The aim? To bring abortion out of the shadows of shame and into a shared, safe public space for women to air their stories – their conflicted emotions, their guilt, their relief.
Stories that detail the nuanced feelings women navigate, often in isolation. Importantly, stories that all reiterate one basic fact – abortion is a woman’s choice.
Giving a voice or an illustration to these stories was artist Indu Harikumar.
Abortion is an alienating subject, and so “that’s why this project was important, it humanises the whole thing,” adds Indu.
"It provides space for sensitivity, I understood the need for a safe space to talk and how it makes people feel less alone. Since 2017, I think people have realised that my Instagram is a safe space to talk about intimate, personal things you cant share with your real life friends or family.”
She adds, “I personally connected with this project as I had an abortion but felt alone and didn't have anybody to talk to, because we are not supposed to talk about this.” Intimately knowing the shame of silence, she created a space for women to find solidarity.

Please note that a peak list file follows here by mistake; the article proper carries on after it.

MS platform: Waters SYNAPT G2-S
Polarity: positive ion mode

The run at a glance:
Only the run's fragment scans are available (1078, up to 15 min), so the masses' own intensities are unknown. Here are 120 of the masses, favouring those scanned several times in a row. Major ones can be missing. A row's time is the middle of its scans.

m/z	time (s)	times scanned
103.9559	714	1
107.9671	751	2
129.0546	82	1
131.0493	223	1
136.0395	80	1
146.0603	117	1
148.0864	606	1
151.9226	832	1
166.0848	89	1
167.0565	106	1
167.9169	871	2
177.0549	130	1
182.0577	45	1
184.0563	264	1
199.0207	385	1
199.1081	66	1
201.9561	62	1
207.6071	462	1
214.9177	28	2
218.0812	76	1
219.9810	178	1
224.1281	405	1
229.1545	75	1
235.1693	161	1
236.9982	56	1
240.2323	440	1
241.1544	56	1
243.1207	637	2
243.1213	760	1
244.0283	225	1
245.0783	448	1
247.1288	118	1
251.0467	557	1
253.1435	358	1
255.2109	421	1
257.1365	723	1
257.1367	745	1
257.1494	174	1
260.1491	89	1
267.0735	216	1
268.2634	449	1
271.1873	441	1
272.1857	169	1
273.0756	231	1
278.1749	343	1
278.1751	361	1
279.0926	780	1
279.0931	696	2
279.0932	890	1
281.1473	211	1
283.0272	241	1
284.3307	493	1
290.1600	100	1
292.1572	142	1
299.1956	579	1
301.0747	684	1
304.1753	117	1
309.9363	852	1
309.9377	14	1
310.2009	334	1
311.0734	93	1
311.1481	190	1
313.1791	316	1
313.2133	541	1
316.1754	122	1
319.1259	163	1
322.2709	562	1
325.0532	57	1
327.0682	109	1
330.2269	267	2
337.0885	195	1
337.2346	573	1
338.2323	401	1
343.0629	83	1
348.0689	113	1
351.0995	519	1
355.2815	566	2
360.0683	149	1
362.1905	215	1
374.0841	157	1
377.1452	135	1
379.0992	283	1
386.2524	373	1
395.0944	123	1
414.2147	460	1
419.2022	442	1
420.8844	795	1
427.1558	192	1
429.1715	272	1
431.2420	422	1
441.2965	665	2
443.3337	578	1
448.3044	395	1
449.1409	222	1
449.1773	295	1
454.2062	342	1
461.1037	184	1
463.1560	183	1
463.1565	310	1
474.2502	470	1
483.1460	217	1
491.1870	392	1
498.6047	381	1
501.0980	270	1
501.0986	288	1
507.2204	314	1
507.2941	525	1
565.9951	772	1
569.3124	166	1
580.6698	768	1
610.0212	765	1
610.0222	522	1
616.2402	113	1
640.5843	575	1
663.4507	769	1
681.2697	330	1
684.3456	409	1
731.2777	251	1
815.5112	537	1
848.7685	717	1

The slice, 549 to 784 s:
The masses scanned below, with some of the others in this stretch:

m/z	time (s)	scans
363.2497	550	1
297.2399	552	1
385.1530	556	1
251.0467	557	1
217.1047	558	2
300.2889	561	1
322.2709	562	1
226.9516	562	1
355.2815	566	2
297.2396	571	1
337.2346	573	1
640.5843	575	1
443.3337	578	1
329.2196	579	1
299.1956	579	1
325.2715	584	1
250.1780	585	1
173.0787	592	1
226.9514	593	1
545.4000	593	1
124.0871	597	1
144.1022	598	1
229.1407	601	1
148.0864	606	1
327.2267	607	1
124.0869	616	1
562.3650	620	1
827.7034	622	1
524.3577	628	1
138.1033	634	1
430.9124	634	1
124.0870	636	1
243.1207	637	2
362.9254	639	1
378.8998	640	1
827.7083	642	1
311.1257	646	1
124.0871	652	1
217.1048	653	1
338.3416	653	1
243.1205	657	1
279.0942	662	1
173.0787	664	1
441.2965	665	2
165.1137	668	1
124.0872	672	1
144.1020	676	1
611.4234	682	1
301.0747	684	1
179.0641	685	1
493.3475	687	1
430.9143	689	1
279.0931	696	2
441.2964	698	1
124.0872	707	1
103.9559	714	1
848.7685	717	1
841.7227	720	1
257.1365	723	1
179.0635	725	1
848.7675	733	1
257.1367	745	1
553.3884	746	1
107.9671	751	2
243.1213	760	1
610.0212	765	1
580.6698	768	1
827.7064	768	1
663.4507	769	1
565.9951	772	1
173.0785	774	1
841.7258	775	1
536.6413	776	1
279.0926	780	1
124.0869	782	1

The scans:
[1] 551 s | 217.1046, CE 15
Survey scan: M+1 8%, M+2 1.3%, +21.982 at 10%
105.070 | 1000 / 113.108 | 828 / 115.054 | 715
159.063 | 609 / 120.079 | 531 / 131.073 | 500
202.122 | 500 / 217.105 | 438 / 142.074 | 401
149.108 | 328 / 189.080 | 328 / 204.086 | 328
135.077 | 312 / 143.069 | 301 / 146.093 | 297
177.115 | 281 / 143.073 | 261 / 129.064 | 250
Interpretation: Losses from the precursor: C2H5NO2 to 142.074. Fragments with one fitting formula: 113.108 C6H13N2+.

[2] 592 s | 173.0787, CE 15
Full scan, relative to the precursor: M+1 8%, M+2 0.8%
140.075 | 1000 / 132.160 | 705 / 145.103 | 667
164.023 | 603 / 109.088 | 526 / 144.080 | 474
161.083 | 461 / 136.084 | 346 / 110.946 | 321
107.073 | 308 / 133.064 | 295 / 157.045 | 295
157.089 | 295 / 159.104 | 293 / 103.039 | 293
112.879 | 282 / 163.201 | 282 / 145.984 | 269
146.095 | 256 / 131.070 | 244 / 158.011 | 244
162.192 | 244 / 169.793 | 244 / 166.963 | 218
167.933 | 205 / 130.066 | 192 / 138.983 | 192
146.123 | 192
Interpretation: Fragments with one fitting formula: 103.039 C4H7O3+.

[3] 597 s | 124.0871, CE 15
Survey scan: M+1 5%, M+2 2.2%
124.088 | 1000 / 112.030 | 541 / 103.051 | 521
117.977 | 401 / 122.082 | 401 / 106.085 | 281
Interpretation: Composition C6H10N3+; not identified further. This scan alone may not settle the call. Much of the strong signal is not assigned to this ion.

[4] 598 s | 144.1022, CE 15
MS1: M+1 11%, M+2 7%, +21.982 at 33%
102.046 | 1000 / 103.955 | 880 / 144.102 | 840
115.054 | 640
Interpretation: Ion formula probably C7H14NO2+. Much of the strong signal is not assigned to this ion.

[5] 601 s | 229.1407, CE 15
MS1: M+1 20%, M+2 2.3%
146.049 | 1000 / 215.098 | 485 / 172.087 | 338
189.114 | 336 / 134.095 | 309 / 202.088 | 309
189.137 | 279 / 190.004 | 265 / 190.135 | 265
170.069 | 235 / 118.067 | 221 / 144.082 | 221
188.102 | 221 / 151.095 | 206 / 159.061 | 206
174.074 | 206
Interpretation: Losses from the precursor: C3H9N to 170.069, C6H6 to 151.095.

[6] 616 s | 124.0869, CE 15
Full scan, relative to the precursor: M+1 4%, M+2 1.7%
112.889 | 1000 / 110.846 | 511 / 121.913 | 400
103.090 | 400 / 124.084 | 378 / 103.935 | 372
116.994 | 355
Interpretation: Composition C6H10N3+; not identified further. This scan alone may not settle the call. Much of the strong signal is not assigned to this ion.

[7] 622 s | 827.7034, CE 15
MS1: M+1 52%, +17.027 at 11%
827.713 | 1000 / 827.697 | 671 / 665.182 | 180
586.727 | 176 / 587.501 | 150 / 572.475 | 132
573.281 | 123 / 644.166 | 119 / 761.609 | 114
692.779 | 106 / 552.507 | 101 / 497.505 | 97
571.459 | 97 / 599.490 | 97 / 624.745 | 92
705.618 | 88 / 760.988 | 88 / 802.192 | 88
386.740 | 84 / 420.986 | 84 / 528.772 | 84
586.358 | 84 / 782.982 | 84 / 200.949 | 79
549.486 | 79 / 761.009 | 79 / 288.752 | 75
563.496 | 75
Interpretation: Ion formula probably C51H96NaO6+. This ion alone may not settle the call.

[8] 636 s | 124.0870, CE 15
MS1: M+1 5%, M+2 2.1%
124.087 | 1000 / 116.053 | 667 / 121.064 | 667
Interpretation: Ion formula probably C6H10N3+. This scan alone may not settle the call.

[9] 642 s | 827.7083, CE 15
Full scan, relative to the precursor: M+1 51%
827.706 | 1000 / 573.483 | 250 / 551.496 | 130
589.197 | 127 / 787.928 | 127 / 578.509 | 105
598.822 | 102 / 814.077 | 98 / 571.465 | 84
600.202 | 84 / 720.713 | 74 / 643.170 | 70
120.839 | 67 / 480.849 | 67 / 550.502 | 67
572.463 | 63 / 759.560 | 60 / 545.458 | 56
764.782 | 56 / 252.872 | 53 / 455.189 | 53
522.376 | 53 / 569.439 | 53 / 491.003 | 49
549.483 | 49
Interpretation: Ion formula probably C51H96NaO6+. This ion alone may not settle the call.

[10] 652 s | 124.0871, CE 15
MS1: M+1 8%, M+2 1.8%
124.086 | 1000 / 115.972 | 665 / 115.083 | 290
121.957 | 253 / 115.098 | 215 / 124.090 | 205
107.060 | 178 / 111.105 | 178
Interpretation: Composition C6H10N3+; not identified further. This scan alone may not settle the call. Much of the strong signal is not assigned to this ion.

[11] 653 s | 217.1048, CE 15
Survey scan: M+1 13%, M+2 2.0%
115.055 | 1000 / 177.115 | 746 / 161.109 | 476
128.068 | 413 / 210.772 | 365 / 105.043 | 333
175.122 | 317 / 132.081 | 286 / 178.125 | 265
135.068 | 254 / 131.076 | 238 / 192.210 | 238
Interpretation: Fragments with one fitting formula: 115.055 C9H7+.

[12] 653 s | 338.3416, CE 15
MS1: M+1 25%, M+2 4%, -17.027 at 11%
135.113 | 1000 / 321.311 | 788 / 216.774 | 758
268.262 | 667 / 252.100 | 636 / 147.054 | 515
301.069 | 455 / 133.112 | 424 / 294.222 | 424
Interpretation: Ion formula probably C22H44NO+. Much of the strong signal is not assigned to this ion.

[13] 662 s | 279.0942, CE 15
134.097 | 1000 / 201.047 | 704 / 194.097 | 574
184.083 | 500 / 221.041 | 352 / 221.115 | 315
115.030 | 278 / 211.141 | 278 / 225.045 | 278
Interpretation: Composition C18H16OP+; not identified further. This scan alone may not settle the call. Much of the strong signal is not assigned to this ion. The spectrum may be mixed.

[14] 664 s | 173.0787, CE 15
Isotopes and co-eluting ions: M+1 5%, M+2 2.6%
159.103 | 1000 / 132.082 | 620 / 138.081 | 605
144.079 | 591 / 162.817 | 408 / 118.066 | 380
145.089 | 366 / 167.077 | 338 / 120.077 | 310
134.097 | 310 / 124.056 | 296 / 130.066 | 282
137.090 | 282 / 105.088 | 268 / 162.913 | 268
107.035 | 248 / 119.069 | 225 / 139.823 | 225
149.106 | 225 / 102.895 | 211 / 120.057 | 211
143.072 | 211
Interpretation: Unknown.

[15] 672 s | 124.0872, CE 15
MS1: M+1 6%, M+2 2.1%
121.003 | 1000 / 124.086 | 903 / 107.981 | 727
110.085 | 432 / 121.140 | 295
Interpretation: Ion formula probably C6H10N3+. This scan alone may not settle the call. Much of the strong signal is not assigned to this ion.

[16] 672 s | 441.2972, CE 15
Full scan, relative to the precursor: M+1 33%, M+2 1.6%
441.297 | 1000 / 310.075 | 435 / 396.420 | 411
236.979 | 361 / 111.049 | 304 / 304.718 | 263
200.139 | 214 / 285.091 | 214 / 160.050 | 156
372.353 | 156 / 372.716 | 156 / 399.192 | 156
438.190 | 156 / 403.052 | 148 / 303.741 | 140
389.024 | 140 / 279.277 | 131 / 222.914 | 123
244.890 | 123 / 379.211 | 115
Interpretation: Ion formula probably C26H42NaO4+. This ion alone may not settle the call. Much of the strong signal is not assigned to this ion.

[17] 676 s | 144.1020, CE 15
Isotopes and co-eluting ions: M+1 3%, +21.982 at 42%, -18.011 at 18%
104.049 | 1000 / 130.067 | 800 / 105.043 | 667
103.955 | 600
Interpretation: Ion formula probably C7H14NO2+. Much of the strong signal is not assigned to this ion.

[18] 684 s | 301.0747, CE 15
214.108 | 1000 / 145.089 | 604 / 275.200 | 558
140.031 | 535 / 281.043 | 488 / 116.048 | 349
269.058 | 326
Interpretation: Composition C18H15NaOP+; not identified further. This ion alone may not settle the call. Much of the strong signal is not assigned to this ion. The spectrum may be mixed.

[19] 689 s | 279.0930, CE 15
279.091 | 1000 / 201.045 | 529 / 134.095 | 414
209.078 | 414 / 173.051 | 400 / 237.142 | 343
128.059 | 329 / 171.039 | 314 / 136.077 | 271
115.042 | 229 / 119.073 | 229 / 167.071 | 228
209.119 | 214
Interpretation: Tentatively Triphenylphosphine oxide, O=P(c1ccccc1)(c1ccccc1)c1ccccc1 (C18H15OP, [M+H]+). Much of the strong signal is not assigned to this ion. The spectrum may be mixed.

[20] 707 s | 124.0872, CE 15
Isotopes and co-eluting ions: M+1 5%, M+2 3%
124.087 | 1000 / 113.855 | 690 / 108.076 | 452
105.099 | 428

Indu shot to fame on Instagram after doing crowd-sourced projects around sexuality, gender and individuality like Identitty where she illustrated stories about breasts or #BodyOfStories, where she collated and illustrated users’ stories of their sexuality.
For each of these projects, she would post the subject and be flooded with responses in her DMs and then she would illustrate them. “I wasn’t sure about this one though,” she tells me. “I didn't know if people would talk, but as usual, in an hour my inbox was flooded with stories,” previously forced to exist without a space.
Comments on her Instagram page reflect just that - women appreciating her giving a platform for an undisclosed, hidden part of women’s sexual experiences.
'I Did Not Tell Anyone Before - But Now, I Don’t Want to Hide’